Australian quartet Cloud Control are no strangers to taking risky chances, having uprooted themselves from half way around the world to pursue a career in music is no decision for the cowardly. However, their second album Dream Cave feels lacking of almost any sense of ambition or adventure. Rather than further seizing opportunities, the band wallow within uncomfortable musical positions and fairly unremarkable tracks.
The second track ‘Dojo Rising’ introduces promising possibilities with a smooth and subdued indie rock surf through the crystalline waters of gentle percussion, honest lyrics (‘should have told you from the start’) and a continuous stable guitar riff. Yet in the next track ‘Promises’, things go downhill when the vocals waver and grate, not achieving the effect they clearly wish to produce. Rather than emanating a smooth soulful croon, they struggle to remain within tune and create an overall unpleasant experience for the ears. The following guitar solo also fails to deliver by sounding rather random and offbeat, making the song seem to suffer from a lack of rhythm.
Whereas ‘Moonrabbit’ echoes an almost Beach Boys sense of multiple vocals gathering neatly into a collective whole of upbeat and light harmonies that create a surreal yet pleasant tone. Similarly, Heidi’s seductive and mellow voice shines within ‘Island Living’, yet it is partially tainted by the mishmash of synthetic backlog which creates a fairly unremarkable musical sound.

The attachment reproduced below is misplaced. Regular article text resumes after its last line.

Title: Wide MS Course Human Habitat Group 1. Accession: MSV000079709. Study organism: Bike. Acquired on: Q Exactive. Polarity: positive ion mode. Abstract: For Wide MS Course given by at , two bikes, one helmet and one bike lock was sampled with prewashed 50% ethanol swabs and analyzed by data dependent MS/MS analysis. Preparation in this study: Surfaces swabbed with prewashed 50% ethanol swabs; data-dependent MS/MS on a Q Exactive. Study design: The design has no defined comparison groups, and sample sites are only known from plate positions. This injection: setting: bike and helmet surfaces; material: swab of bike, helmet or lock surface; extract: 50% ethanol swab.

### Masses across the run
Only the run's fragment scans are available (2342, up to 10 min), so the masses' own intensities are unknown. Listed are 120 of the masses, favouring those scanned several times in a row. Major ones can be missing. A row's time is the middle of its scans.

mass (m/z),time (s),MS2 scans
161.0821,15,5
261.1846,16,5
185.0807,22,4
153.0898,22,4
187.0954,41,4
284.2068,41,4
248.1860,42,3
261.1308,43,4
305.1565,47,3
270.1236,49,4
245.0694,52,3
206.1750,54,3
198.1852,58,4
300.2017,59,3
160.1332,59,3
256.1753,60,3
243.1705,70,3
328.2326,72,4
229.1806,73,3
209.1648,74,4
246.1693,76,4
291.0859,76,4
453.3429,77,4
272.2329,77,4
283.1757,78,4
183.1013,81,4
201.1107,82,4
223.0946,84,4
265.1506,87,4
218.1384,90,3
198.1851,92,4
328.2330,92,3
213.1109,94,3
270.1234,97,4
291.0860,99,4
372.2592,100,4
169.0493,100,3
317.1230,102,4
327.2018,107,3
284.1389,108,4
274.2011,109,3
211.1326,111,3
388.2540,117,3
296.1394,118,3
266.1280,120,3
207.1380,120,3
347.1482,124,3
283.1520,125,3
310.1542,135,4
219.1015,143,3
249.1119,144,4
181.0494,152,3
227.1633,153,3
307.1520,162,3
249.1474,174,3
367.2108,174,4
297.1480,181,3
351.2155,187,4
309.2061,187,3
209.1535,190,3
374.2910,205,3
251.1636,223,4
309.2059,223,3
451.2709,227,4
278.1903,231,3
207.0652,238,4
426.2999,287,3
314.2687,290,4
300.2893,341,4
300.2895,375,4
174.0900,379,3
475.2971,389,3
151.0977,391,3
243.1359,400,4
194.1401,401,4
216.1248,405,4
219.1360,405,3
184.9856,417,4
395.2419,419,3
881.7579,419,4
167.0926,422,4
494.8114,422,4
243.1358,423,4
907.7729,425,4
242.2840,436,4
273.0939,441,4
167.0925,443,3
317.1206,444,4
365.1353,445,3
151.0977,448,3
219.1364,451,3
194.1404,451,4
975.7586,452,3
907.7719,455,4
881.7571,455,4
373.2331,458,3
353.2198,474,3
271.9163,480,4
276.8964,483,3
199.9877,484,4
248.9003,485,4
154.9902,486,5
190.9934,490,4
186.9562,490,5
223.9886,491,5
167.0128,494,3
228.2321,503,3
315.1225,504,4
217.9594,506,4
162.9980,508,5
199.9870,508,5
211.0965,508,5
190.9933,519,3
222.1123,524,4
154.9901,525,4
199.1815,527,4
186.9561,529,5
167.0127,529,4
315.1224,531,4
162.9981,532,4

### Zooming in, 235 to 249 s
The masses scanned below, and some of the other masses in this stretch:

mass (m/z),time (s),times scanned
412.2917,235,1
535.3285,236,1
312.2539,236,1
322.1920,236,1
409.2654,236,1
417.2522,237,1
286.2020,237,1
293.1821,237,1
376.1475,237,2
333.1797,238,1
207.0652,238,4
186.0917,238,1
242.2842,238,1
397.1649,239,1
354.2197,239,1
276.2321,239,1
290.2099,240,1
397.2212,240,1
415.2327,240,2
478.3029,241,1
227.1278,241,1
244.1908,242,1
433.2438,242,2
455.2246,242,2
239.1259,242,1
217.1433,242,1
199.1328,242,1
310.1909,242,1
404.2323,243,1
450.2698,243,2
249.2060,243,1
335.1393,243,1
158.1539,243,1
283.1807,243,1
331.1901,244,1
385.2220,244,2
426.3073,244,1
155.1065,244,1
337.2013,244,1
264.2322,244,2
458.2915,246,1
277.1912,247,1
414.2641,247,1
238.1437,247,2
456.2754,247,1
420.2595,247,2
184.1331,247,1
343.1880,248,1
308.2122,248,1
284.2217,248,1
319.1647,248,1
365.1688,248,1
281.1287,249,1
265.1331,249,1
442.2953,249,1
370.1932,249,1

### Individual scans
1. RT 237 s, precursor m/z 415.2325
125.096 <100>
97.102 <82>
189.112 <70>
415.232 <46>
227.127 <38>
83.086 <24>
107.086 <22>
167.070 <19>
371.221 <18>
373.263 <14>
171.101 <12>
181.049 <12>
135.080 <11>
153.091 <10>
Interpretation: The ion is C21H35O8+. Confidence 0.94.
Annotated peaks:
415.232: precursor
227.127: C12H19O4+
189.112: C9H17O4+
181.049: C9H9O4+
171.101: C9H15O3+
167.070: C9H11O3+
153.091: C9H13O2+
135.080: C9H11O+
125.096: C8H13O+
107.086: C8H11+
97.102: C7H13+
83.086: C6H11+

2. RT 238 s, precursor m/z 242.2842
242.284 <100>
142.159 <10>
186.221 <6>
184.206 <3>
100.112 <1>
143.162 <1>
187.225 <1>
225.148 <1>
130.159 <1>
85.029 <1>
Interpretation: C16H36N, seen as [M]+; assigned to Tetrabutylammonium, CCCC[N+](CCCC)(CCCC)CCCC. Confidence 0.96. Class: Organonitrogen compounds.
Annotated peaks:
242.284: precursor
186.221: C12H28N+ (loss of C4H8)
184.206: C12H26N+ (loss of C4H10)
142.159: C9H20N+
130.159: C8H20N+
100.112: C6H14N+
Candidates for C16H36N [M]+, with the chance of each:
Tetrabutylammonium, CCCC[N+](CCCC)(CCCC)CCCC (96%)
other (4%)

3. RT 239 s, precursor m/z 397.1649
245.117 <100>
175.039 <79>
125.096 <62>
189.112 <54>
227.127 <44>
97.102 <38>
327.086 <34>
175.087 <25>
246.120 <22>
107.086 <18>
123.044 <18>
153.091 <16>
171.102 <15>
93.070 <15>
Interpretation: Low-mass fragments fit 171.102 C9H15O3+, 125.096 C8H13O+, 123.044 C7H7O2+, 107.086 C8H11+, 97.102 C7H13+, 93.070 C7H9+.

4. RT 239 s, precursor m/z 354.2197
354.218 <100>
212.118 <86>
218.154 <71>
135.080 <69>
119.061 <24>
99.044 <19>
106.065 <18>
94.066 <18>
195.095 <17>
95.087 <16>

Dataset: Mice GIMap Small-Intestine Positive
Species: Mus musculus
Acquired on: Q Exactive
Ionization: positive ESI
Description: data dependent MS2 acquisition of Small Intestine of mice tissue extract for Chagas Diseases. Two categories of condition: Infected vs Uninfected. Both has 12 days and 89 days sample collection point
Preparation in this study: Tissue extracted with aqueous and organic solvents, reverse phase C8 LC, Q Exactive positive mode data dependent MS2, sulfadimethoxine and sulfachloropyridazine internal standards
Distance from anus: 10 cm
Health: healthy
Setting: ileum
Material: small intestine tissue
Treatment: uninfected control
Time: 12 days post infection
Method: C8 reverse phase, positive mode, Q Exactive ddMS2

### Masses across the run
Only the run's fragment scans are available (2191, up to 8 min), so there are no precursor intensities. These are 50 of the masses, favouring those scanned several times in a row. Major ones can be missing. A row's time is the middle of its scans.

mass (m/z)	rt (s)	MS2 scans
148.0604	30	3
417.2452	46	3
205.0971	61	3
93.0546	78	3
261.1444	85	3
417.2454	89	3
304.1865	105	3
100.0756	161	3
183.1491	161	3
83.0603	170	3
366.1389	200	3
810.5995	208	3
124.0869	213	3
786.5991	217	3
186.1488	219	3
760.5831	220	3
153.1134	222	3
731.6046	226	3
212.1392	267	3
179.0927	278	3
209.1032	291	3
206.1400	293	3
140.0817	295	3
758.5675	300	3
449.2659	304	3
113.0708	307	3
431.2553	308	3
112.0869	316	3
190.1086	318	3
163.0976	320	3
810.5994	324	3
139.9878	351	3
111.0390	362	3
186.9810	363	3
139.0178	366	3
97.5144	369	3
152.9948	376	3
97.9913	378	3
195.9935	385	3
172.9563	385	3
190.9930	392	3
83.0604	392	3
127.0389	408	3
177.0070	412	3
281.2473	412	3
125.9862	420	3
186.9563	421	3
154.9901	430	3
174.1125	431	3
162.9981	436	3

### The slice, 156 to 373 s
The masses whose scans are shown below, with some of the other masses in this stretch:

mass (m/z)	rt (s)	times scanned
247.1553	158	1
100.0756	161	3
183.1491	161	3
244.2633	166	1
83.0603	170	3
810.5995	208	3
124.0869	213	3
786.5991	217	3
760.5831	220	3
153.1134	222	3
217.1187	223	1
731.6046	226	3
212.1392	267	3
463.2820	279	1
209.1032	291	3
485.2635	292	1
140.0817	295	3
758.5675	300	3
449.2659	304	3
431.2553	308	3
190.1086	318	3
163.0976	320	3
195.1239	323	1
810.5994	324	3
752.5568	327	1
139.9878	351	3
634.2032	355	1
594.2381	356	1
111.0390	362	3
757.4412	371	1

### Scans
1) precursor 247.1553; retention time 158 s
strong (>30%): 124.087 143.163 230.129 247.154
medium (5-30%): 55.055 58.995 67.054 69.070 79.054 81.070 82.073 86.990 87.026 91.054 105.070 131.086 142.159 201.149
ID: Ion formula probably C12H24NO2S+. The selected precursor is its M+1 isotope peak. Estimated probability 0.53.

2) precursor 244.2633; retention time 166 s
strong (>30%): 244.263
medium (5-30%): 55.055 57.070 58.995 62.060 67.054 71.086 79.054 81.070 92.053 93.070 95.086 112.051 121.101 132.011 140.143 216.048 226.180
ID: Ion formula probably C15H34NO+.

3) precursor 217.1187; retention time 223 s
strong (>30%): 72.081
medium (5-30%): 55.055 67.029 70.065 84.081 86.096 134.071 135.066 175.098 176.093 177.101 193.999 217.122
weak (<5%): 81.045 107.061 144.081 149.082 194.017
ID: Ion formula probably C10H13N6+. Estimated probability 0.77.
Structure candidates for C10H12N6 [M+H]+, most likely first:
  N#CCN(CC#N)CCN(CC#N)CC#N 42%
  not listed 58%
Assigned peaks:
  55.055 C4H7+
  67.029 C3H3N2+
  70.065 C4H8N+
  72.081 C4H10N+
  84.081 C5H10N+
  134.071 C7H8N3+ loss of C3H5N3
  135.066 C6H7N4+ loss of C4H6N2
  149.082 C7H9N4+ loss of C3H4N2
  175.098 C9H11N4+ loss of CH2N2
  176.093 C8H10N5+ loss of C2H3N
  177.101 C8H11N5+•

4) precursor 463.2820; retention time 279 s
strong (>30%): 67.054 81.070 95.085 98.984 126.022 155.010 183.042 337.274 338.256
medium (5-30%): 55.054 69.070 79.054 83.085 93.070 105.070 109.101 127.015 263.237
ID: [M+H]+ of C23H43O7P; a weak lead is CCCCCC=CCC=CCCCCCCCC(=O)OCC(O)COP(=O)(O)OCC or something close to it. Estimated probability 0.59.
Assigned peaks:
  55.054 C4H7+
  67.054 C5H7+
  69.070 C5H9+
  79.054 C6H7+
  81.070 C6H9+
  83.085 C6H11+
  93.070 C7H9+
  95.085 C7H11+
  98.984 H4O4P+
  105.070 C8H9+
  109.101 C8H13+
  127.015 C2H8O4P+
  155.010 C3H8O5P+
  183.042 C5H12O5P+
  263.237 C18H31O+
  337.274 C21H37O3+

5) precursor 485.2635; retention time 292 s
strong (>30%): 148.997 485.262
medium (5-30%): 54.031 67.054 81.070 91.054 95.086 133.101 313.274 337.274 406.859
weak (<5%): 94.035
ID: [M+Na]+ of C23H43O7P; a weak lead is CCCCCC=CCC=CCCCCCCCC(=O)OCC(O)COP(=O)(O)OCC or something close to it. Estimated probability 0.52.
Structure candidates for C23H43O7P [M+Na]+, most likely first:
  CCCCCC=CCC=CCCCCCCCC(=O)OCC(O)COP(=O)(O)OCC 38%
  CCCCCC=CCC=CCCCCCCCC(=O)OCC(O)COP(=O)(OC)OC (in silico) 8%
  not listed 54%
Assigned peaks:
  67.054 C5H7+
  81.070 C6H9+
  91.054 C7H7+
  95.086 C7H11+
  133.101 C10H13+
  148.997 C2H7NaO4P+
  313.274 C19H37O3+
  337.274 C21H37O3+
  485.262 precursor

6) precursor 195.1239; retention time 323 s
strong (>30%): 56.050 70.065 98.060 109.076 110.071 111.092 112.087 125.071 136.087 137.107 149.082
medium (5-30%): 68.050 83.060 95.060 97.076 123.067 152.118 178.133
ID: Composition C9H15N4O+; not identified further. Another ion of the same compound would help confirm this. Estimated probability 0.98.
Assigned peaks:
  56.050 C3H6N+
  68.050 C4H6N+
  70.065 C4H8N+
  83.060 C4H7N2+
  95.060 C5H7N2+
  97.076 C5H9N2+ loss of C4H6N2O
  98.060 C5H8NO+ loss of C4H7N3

Despite this inconstancy in the quality of the various elements of Cloud Control’s music, they get it right in ‘The Smoke and The Feeling’; a deep tenor, laidback ode to 90’s dance music with an added synthetic twist. It holds the honour of being my favourite track, much to my surprise considering the album’s dominant indie rock aspects. But, alas, the follow-up ‘Scar’ becomes just another rather forgettable mess, to a point wherein the chorus feels like a free-for-all between vocalists and guitarist, ending in an incoherent babble.
Unfortunately the rest of the album remains a fairly indistinct mumble, with seemingly no exceptions in sight and the whole thing ends in a faint sigh rather than a triumphant bang. The pace of the entire record just appears to drag, particularly after the standout track ‘The Smoke and The Feeling’; you simply sit there waiting for it to end, instead of wishing it not to. It’s a shame because there are slight glimmers of brilliance winking amid the otherwise sludgy, grey mass. The album is not necessarily terrible, but it hardly redeems itself with its mostly either mediocre or cringe-worthy aspects marring the whole endeavour.